Suitable microorganisms for use in the first stage anaerobic bioreactor are microorganisms that ferment the feedstock to fatty acids and other small carbon compounds. Such microorganisms can be indigenous to the waste, such as manure, or obtained from commercial sources. Examples of such microorganisms include Clostridium, Bacillus, Bacteroides and others that generate volatile fatty acids such as acetic, butyric and propionic acids and lactic acid. In accordance with one preferred embodiment of this invention, the first stage anaerobic bioreactor vessel 11 is operated with zero-headspace or near zero-headspace to maintain the gases produced therein (H2, CO2, H2S) in solution for transfer to the hydrogenogenic bacterial biofilm in the second stage hydrogenogenic reactor vessel 12.
The liquid fraction of the effluent from the first stage anaerobic bioreactor vessel 11, which liquid effluent comprises biomass, hydrogen and CO2, is transferred into the second stage anaerobic bioreactor vessel 12 such that contact between the fatty acids, such as acetic and lactic acids, produced in the acidogenic first stage anaerobic bioreactor, and the hydrogenogenic bacterial biofilm is maintained. The hydrogenogenic bacteria utilize the nutrients disposed within the space surrounding the hollow semipermeable fibers for growth and generate hydrogen, which passes through the semipermeable walls of the hollow fibers into the fiber lumen through which it is exhausted from the second stage anaerobic bioreactor. The hydrogenogenic bacteria utilized in the method and system of this invention may be either an axenic culture or a mixed culture.
In accordance with one embodiment of this invention, the hydrogen and CO2 from the second stage anaerobic bioreactor vessel 12 are passed through a gas-liquid separator 21, after which the hydrogen may be collected in a hydrogen gas holder 13 for later use and the CO2 is passed through a CO2 scrubber 25 for recovery of CO2 for possible commercial applications.
In accordance with one embodiment of this invention, if additional complex polymeric carbon compounds disposed in the liquid effluent from the first stage anaerobic bioreactor that could continue to digest in the first stage bioreactor to generate additional fatty acids and other small fermentation products that the hydrogenogenic bacteria can use for growth and/or hydrogen generation remain in the second stage anaerobic bioreactor, such compounds may be recycled to the first stage anaerobic bioreactor for further digestion.
In accordance with one embodiment of this invention, to enable recovery of the biosolids, the biosolids formed in both stages are dewatered.
The benefits of the method and system of this invention will be apparent to those skilled in the art. In particular, the method and system of this invention converts a high percent of organic wastes, such as manures, into hydrogen that can be used in a fuel cell for the generation of electricity. The waste stream is converted without direct release of greenhouse gases, such as methane or carbon dioxide, in the first stage anaerobic bioreactor and the second stage, hydrogenogenic bioreactor. The waste stream from the second stage anaerobic bioreactor generates no methane and a minimal amount of carbon dioxide where a major proportion thereof is trapped in the biomass of the hydrogenogenic bacteria and associated biomass. Hydrogen is generated in the second stage, hydrogenogenic bioreactor by removing hydrogen from the hydrogenogenic consortia before the hydrogen concentration in the liquid effluent reaches levels that inhibit its production, thereby overcoming the need for interspecies hydrogen transfer by methanogenic bacteria or any other hydrogen-consuming microorganisms. The solids generated from both bioreactors meet or exceed the criteria of Class A Biosolids as defined by EPA 503A. And, finally, the second stage anaerobic bioreactor converts the fatty acids and other small fermentation products from the first stage anaerobic bioreactor to biomass and hydrogen and a minimal amount of CO2, which can be captured for commercial uses.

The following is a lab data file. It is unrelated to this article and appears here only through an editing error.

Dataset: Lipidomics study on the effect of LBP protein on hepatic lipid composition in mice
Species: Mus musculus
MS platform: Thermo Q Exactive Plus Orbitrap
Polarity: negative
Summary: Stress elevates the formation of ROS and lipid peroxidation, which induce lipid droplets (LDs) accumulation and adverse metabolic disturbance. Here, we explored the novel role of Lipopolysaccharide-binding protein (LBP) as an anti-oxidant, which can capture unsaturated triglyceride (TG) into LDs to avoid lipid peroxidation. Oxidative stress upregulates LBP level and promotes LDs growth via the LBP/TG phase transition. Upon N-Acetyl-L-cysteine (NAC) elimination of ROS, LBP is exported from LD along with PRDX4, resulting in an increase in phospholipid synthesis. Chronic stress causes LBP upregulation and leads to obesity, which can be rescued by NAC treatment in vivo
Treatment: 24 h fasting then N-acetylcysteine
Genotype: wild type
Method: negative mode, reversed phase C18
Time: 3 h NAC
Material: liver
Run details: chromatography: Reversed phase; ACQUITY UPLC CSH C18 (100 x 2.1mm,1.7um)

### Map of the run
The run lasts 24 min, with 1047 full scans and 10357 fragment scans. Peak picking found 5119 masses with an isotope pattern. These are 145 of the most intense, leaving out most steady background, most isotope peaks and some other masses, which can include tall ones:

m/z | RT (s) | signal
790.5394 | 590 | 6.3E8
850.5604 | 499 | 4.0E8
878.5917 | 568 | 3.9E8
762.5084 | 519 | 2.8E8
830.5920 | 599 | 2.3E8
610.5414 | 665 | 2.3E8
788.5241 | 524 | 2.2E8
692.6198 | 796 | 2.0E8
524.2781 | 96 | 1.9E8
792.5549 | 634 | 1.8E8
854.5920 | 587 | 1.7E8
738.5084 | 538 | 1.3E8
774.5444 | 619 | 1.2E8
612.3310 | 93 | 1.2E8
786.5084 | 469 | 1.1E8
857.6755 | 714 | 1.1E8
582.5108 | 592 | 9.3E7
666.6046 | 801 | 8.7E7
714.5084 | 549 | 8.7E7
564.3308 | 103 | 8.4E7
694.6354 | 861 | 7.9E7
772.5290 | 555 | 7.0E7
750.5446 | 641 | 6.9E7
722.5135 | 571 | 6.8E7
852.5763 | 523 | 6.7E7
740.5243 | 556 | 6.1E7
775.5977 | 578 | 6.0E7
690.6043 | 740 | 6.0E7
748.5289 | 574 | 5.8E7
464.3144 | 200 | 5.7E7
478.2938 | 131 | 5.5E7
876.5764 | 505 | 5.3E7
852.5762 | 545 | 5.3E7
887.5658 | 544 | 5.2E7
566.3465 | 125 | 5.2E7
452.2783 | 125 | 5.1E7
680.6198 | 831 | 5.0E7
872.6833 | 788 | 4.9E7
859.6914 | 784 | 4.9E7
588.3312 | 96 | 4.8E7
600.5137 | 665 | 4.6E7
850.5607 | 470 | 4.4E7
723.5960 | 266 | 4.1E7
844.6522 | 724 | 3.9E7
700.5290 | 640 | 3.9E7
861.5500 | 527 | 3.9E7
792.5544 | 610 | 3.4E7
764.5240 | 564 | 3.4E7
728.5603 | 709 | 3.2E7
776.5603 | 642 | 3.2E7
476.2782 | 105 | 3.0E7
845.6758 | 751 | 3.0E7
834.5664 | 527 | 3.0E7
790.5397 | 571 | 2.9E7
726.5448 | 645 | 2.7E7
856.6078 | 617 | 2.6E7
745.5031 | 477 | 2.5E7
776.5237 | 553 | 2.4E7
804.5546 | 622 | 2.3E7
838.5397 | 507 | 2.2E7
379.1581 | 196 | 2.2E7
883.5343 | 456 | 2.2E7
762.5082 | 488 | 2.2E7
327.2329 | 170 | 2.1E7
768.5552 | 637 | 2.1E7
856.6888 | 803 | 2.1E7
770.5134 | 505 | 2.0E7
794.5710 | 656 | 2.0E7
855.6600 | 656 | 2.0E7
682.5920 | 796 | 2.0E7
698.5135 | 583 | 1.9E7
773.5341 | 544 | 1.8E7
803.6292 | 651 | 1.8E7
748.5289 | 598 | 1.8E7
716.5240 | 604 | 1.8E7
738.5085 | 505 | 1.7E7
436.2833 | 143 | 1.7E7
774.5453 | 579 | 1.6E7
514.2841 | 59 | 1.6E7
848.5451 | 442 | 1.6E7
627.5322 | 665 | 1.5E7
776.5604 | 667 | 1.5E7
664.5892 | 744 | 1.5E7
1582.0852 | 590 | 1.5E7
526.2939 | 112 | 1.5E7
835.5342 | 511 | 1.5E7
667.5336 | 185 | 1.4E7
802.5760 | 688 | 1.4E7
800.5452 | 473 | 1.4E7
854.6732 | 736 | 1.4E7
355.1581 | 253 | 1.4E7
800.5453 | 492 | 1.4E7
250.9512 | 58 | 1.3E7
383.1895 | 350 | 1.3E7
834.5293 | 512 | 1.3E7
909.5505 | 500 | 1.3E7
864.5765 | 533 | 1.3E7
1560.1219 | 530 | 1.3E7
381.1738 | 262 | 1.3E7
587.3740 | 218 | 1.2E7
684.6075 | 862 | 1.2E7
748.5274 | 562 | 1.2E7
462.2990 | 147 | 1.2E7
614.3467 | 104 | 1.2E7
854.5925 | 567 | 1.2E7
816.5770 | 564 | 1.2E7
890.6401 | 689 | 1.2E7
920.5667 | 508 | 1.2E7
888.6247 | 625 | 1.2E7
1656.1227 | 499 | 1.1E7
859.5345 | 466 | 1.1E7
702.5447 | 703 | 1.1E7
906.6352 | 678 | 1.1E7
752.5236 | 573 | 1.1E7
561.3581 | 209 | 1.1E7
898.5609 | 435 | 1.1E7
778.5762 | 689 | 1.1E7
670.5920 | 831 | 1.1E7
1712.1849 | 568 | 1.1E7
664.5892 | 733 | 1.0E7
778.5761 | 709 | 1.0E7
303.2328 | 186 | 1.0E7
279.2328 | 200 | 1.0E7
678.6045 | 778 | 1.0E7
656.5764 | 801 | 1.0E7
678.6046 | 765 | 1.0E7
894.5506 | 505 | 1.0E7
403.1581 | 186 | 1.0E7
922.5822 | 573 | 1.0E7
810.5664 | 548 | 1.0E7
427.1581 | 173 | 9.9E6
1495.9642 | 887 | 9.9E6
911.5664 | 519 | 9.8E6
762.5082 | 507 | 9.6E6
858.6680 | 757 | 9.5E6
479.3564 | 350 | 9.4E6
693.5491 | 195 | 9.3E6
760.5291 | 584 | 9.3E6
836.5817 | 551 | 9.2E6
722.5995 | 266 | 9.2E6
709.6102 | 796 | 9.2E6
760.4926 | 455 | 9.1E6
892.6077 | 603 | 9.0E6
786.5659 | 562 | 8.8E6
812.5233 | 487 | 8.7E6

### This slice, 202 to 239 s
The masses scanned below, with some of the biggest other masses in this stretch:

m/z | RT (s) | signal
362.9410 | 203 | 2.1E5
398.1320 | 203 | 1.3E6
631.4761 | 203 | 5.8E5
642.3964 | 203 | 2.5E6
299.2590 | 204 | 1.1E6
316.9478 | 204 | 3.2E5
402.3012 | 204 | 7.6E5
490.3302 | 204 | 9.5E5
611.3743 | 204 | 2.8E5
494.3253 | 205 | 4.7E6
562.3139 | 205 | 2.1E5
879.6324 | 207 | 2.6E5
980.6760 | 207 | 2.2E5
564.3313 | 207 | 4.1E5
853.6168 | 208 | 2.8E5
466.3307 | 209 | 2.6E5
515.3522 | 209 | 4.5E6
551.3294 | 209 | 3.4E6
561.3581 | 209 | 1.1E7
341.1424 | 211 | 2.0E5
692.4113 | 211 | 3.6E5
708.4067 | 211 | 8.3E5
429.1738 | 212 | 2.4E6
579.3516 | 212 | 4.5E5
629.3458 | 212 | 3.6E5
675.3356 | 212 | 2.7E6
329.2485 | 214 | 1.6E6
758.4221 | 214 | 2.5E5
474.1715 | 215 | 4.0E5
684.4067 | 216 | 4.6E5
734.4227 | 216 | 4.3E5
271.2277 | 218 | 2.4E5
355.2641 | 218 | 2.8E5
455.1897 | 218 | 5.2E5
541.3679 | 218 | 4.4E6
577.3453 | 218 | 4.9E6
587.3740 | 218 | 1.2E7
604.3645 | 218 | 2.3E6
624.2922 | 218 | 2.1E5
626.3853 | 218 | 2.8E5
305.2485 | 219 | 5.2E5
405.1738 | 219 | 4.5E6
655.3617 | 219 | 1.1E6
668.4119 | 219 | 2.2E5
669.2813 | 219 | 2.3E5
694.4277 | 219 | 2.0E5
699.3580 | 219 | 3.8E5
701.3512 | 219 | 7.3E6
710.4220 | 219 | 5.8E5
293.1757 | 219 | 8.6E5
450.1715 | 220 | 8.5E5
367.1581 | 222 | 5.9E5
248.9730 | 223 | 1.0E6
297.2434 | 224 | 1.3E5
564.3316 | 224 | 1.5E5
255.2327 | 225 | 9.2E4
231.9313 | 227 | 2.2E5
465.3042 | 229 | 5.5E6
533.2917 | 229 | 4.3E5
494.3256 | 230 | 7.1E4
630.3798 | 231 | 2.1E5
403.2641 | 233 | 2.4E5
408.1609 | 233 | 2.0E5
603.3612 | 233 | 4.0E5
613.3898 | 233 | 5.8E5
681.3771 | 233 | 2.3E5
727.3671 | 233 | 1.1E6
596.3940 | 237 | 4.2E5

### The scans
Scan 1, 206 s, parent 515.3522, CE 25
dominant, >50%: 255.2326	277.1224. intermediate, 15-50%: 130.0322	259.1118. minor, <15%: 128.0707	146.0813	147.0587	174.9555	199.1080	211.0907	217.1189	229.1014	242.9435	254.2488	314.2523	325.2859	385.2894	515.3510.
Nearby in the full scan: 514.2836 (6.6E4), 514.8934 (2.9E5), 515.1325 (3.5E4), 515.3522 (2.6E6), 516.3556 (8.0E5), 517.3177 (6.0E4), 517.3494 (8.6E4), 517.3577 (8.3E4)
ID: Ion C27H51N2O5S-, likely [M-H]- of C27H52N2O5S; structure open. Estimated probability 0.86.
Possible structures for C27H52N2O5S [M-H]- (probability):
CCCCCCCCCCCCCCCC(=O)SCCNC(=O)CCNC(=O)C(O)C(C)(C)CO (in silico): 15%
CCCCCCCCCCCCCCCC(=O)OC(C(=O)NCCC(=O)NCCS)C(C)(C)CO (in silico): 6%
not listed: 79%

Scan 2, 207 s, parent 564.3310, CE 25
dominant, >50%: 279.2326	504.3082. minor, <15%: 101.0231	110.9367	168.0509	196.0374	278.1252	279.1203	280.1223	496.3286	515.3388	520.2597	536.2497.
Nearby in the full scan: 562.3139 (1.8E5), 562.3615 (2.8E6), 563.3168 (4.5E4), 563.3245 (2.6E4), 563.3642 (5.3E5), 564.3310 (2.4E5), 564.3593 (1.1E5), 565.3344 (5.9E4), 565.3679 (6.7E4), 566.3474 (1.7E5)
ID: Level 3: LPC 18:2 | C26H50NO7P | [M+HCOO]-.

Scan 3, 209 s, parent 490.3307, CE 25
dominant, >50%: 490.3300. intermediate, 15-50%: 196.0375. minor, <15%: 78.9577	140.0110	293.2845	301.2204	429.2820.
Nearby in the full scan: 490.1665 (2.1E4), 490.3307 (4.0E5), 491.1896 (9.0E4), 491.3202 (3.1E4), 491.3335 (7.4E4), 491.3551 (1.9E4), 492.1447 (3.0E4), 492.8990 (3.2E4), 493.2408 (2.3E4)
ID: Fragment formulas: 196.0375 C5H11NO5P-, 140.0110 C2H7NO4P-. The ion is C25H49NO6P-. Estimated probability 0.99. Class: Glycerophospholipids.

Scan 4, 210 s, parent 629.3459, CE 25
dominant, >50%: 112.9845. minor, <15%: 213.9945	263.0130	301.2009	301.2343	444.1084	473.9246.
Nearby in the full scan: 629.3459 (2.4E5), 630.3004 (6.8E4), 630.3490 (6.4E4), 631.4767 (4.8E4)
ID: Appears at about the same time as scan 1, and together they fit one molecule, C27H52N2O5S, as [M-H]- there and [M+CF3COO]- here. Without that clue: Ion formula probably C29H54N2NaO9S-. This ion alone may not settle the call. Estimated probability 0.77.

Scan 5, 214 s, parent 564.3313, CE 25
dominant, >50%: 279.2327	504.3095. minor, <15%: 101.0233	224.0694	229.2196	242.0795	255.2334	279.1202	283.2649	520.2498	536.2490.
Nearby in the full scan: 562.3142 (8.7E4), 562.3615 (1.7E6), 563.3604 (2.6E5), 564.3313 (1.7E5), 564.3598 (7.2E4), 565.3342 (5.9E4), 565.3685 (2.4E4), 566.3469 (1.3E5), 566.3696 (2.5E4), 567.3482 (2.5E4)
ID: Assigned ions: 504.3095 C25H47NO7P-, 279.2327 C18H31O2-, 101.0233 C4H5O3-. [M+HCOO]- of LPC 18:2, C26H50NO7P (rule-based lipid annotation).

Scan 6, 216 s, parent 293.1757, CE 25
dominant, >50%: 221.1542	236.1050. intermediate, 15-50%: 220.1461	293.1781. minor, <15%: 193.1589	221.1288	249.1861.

While in the foregoing specification this invention has been described in relation to certain preferred embodiments thereof, and many details have been set forth for purpose of illustration, it will be apparent to those skilled in the art that the invention is susceptible to additional embodiments and that certain of the details described herein can be varied considerably without departing from the basic principles of the invention.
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|U.S. Classification||435/168, 435/170, 435/262|
|International Classification||C12P3/00, C12P1/04|
|Cooperative Classification||C12M21/04, C12P3/00, C12M23/58, C12M25/10|
|Jul 7, 2003||AS||Assignment|
Owner name: GAS TECHNOLOGY INSTITUTE, ILLINOIS
Free format text: ASSIGNMENT OF ASSIGNORS INTEREST;ASSIGNOR:PATEREK, JAMES ROBERT;REEL/FRAME:014297/0264
Effective date: 20030707
|Feb 1, 2010||FPAY||Fee payment|
Year of fee payment: 4
|Feb 3, 2014||FPAY||Fee payment|
Year of fee payment: 8